This Week in Science

In this week's Science, a team led by Stanford University researchers reports on a new technique for identifying recent changes in allele frequencies using contemporary genome sequences, which they used to study selected-for traits among the ancestors of modern Britons during the past 2,000 years to 3,000 years. Called the Singleton Density Score, the method was applied to evaluate selection signals in more than 3,000 modern genomes from selected from the British population.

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University of California, San Diego, researchers have developed a gene drive to control a fruit-destroying fly.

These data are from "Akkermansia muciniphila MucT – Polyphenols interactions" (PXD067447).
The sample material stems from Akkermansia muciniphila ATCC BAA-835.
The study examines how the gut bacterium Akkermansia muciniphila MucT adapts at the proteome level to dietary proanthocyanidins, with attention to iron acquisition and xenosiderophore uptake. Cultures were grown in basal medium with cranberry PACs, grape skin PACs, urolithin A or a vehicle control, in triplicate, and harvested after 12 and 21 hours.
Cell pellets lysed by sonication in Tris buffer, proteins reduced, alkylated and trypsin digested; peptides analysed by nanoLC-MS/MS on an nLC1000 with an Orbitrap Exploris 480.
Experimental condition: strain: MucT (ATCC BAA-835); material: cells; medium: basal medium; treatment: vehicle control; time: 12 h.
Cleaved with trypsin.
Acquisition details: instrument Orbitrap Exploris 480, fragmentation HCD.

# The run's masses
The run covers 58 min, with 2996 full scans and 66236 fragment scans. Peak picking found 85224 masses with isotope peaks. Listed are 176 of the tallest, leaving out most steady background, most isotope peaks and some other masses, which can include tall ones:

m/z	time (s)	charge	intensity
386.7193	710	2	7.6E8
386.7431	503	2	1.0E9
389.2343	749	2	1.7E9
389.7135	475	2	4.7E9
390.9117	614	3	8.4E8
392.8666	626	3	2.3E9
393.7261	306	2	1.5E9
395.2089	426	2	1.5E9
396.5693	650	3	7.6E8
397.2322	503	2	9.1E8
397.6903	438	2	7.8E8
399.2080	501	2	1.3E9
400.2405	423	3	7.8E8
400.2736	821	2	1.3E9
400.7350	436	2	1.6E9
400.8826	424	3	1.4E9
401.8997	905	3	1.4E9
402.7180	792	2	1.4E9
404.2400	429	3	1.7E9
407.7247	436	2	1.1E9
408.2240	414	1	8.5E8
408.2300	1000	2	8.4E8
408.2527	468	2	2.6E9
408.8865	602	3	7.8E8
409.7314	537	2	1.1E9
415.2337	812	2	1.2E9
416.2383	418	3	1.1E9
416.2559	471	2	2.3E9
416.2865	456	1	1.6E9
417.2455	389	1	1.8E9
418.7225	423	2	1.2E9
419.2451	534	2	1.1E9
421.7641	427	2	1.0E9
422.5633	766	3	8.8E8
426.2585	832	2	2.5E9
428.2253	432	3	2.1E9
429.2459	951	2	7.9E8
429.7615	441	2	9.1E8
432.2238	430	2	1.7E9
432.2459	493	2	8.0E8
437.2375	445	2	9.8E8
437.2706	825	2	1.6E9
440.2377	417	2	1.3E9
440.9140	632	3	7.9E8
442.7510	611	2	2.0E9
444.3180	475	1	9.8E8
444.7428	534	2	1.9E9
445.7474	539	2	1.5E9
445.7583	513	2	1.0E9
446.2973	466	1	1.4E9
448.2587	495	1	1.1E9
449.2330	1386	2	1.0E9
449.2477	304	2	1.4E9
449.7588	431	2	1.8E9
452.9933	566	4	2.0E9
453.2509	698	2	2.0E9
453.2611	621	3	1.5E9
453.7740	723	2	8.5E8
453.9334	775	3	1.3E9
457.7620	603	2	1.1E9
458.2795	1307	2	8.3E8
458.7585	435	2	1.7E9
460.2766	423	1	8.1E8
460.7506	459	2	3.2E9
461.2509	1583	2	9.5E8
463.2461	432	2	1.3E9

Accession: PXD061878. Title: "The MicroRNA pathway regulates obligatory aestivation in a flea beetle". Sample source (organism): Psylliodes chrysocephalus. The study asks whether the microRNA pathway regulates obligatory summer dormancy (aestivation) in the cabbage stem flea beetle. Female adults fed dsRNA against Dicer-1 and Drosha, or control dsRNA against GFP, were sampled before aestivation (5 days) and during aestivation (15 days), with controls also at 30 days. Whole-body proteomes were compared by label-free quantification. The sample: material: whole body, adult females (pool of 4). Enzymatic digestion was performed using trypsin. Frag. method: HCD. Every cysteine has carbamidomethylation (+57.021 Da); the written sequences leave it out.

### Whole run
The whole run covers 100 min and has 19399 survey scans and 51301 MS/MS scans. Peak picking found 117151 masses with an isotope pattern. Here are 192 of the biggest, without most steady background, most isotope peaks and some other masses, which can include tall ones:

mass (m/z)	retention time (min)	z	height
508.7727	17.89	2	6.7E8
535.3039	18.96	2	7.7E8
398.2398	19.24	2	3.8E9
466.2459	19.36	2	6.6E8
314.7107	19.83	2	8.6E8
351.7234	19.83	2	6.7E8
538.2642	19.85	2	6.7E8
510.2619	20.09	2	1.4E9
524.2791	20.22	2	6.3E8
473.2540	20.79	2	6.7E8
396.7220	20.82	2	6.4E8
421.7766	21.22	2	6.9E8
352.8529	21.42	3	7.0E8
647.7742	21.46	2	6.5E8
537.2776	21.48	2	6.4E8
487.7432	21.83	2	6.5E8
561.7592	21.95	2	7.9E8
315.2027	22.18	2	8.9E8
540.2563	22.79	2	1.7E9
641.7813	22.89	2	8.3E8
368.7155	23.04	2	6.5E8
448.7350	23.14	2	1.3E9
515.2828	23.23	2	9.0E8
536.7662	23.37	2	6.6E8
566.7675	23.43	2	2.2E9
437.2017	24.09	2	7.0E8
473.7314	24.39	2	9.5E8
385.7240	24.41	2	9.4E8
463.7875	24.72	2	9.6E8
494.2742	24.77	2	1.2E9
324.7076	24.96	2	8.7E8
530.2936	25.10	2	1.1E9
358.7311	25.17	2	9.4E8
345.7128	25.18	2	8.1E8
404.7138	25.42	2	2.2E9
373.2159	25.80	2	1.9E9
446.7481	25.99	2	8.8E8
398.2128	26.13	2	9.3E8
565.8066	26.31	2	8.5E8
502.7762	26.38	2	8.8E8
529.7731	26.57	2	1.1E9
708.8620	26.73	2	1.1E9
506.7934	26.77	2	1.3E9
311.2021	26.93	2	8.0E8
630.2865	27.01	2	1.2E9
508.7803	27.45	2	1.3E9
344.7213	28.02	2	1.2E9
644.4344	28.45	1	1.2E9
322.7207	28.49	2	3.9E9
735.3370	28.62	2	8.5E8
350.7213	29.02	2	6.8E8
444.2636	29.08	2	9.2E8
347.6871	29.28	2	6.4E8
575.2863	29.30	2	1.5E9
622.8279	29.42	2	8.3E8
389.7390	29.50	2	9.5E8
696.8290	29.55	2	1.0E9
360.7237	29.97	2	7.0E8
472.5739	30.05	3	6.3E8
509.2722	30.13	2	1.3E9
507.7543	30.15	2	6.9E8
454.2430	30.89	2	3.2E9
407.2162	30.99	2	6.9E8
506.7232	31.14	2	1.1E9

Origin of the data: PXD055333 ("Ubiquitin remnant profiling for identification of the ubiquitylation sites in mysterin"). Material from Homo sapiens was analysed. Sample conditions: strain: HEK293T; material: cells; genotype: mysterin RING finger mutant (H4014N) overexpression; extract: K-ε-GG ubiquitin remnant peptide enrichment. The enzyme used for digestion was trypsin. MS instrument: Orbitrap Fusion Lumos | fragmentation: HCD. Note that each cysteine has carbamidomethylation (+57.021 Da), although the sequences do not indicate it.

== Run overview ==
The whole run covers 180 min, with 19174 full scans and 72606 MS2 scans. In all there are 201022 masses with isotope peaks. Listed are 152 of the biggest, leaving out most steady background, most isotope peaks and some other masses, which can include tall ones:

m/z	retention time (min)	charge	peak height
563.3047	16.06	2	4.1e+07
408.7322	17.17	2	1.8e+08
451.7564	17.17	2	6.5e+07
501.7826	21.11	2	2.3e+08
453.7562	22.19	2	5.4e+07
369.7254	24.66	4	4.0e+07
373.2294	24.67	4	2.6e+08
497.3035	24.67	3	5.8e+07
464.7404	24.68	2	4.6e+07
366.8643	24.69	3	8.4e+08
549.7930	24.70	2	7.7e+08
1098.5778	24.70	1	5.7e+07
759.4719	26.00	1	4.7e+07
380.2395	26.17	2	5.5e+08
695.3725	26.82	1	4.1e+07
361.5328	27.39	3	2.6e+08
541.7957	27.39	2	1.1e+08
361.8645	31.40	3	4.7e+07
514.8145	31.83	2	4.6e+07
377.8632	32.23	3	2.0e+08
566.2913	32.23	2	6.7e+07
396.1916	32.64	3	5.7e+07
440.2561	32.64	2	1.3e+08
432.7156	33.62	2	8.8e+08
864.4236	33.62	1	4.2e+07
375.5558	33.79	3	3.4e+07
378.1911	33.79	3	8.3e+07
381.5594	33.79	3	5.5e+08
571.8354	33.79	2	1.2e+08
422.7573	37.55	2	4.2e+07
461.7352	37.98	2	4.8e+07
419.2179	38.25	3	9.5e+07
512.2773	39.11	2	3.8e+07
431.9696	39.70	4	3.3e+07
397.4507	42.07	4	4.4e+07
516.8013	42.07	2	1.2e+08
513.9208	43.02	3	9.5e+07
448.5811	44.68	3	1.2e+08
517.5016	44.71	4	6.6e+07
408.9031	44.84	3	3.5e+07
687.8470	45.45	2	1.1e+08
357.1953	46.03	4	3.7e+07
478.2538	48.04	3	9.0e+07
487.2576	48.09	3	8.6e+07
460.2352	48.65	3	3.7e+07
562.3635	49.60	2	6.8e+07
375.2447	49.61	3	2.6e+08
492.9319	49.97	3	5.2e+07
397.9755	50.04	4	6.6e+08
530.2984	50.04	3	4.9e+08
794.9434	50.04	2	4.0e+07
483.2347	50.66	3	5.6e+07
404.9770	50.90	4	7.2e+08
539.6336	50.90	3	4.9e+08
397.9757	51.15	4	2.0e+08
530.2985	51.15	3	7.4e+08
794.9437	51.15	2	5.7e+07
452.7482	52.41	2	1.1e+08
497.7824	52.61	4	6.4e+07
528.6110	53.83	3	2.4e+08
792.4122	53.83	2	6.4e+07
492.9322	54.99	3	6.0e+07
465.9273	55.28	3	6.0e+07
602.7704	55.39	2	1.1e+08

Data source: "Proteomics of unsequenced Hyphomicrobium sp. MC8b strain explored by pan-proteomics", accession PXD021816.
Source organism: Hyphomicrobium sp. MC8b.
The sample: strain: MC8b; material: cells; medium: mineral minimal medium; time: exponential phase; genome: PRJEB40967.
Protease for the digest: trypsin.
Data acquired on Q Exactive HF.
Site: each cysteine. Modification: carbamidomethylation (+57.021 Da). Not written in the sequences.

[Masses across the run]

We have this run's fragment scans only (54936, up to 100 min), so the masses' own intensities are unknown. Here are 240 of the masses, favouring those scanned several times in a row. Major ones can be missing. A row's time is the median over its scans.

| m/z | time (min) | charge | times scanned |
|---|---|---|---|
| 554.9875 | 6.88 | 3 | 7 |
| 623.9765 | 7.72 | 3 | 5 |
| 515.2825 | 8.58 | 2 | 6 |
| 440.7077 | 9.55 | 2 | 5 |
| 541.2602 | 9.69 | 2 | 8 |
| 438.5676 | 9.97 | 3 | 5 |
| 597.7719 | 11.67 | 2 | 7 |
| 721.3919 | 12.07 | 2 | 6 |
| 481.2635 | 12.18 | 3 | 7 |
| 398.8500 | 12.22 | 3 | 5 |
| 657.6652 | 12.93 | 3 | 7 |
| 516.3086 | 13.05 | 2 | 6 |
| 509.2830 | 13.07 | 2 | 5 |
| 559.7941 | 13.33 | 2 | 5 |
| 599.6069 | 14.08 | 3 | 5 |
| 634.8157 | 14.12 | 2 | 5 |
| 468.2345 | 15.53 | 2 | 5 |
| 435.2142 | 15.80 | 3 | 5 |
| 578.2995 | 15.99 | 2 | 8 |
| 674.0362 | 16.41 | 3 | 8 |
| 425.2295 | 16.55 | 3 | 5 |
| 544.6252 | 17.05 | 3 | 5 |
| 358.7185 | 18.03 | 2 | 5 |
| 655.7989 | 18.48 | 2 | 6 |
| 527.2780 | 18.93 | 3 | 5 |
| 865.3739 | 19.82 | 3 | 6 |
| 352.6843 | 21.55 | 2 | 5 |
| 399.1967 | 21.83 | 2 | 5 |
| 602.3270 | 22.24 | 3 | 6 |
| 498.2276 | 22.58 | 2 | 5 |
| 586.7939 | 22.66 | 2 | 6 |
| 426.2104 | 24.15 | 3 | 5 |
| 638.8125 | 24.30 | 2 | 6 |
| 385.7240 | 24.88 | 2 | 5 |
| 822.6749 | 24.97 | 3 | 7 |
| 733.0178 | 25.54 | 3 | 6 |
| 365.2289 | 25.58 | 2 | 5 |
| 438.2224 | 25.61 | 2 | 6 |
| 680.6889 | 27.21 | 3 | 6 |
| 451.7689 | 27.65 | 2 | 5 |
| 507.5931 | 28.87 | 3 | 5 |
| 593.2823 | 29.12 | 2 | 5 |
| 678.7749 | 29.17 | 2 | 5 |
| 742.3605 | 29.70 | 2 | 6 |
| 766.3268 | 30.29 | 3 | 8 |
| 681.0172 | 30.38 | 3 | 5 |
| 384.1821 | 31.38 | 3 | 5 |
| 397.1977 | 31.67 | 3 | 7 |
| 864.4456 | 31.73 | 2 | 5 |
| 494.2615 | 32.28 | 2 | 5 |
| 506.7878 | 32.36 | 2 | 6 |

A new study of a β-thalassemia gene therapy appears promising, according to NPR.

In Nature this week: hair color genes, hybridization between 13-year and 17-year cicadas, and more.

Futurism writes that gene doping could be the next generation of cheating in sports.